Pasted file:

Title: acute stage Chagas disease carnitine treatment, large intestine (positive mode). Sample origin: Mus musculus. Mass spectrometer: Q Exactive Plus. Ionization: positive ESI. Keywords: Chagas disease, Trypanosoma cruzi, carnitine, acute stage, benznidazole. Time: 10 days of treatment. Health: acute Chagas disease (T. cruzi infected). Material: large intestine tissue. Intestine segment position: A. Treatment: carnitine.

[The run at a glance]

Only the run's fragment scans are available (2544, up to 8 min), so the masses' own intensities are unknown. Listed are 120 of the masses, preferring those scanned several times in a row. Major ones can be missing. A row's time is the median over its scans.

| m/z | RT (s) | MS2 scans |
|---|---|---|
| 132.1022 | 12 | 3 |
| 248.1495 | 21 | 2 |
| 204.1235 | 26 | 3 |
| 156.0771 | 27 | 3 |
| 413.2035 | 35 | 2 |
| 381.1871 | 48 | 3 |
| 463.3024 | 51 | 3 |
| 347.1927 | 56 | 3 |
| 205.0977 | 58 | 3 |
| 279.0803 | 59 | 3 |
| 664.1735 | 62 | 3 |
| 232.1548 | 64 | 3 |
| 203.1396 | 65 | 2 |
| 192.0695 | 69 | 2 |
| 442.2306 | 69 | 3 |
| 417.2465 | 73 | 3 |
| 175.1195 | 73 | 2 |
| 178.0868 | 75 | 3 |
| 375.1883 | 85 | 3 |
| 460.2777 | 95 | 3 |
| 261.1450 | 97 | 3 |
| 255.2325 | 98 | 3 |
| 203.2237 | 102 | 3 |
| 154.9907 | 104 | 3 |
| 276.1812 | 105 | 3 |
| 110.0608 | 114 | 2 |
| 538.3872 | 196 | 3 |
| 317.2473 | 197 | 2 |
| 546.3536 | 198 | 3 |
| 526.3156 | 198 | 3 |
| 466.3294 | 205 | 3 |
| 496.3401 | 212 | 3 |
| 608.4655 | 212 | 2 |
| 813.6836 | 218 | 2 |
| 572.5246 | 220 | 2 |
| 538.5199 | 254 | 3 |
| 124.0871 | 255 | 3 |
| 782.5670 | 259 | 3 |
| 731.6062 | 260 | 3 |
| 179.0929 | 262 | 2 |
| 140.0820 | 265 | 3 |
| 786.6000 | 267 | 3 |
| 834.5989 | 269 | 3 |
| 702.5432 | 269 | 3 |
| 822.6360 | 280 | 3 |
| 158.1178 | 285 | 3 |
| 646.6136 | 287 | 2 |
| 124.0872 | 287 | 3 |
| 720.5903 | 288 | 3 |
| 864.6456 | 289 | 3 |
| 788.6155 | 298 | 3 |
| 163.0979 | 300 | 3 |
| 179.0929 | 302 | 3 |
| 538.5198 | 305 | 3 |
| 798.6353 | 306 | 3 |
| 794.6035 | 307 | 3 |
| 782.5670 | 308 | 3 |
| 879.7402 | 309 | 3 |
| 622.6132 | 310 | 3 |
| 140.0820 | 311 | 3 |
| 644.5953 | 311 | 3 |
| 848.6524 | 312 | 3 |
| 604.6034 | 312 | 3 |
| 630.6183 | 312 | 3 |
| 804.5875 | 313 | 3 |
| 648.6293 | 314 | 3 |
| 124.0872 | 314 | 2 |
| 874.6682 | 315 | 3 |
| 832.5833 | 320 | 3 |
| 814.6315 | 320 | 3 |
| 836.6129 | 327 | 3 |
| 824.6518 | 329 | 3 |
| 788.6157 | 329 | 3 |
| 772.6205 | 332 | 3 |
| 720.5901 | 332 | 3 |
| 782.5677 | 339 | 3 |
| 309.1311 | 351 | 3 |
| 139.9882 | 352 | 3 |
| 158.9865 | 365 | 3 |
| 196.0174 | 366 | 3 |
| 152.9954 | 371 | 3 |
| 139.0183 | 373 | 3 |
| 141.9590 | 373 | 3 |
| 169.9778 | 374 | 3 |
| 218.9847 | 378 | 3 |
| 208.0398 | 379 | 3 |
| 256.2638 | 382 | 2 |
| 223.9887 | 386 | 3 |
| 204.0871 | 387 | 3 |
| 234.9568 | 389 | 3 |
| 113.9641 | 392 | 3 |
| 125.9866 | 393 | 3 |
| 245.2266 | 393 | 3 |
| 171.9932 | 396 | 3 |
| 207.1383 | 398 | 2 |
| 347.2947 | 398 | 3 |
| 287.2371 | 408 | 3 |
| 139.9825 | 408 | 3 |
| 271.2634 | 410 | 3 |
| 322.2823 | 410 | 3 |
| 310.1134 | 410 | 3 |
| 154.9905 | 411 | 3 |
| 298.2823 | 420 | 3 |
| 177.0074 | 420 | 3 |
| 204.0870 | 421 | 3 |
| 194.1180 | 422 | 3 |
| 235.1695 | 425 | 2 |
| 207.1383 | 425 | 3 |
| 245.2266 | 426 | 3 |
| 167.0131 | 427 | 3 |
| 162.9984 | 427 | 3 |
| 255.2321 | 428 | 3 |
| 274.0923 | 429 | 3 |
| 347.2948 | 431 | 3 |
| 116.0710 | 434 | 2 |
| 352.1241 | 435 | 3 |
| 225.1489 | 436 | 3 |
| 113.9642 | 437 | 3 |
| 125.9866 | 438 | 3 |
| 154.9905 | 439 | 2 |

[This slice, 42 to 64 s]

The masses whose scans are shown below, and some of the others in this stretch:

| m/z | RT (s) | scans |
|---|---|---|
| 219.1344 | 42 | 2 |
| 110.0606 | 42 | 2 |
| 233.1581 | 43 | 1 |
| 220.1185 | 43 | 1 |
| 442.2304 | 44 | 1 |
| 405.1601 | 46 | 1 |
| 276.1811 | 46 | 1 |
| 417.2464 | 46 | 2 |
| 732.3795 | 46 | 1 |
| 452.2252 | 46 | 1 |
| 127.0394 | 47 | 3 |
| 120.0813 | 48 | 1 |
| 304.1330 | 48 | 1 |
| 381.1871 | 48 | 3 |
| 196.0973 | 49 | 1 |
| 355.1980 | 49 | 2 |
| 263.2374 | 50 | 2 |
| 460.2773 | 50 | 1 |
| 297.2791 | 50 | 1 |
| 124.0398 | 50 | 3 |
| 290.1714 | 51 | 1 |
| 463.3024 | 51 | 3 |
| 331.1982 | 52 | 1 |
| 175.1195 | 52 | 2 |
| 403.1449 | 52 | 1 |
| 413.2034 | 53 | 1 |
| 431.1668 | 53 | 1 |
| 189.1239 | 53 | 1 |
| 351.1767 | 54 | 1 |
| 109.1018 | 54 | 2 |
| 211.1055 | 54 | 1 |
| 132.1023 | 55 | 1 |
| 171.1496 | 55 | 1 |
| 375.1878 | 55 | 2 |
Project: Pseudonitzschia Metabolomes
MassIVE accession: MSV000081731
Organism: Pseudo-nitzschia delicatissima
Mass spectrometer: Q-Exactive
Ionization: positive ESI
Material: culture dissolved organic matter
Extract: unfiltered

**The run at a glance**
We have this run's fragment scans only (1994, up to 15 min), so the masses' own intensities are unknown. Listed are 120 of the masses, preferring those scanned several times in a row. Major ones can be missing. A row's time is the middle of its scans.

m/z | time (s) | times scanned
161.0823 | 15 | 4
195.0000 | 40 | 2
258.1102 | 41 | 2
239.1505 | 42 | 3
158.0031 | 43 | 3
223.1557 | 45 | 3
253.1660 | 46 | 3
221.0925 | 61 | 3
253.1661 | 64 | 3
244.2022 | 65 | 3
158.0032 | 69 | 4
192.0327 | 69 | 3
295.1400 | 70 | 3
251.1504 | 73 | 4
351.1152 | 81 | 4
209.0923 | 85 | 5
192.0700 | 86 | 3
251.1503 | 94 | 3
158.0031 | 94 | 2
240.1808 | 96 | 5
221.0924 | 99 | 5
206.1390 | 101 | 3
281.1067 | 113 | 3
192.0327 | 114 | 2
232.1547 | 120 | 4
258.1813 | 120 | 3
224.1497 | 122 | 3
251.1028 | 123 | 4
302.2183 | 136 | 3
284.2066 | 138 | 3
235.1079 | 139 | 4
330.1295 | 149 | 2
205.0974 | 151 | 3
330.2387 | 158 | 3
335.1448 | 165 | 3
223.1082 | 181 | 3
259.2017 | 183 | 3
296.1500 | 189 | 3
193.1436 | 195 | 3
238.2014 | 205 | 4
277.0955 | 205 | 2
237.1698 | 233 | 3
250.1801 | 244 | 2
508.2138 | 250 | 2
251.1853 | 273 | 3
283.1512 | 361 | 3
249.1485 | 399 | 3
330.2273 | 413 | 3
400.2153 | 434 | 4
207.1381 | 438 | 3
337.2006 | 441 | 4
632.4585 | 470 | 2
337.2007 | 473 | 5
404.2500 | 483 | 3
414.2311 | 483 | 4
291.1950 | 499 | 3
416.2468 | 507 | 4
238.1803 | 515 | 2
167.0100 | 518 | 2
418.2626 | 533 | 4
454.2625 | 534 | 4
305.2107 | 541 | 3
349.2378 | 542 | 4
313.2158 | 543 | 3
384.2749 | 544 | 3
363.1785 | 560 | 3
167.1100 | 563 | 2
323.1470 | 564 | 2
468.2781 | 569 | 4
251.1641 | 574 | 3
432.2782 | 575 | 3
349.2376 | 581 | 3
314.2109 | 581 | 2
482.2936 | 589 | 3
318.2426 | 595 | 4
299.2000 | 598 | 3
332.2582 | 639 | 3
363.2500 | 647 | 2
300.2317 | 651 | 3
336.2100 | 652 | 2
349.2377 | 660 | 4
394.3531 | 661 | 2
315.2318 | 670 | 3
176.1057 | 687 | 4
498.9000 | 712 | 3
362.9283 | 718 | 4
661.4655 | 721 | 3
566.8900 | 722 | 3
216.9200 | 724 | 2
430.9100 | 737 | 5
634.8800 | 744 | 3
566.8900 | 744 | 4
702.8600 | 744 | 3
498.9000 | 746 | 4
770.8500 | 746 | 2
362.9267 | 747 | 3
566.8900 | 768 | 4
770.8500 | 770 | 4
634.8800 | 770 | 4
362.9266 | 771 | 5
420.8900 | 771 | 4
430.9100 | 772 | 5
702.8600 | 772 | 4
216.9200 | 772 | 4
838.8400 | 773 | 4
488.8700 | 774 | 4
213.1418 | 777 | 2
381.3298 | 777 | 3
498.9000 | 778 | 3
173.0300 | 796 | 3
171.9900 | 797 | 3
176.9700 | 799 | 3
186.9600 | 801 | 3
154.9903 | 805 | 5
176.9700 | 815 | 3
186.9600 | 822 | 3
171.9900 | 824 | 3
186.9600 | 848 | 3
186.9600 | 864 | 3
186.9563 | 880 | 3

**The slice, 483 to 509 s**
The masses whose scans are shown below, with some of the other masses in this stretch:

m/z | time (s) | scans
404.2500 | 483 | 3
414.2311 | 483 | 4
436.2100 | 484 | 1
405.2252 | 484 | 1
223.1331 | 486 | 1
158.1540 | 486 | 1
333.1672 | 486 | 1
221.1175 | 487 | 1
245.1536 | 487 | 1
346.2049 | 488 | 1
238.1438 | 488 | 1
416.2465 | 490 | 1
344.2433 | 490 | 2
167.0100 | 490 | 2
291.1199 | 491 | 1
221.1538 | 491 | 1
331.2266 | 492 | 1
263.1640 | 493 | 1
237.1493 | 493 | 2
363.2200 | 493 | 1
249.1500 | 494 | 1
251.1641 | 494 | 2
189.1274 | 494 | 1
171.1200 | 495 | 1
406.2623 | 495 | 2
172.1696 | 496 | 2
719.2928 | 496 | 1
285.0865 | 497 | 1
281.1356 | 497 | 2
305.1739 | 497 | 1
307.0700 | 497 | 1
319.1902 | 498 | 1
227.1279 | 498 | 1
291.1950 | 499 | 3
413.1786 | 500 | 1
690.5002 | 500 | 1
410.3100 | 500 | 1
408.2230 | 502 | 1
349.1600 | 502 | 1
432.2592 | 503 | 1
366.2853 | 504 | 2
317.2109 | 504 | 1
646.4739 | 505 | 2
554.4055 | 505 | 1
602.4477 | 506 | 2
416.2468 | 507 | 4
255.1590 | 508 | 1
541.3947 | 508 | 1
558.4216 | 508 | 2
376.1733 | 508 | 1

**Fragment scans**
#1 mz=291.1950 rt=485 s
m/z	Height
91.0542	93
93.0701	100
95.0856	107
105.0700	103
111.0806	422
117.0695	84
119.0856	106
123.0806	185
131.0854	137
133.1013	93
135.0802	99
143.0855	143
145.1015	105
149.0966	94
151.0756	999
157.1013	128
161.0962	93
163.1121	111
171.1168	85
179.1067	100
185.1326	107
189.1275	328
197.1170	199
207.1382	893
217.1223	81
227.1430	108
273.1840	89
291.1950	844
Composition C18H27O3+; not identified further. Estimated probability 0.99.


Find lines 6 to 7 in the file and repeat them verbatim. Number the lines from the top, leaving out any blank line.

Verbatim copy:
| 132.1022 | 12 | 3 |
| 248.1495 | 21 | 2 |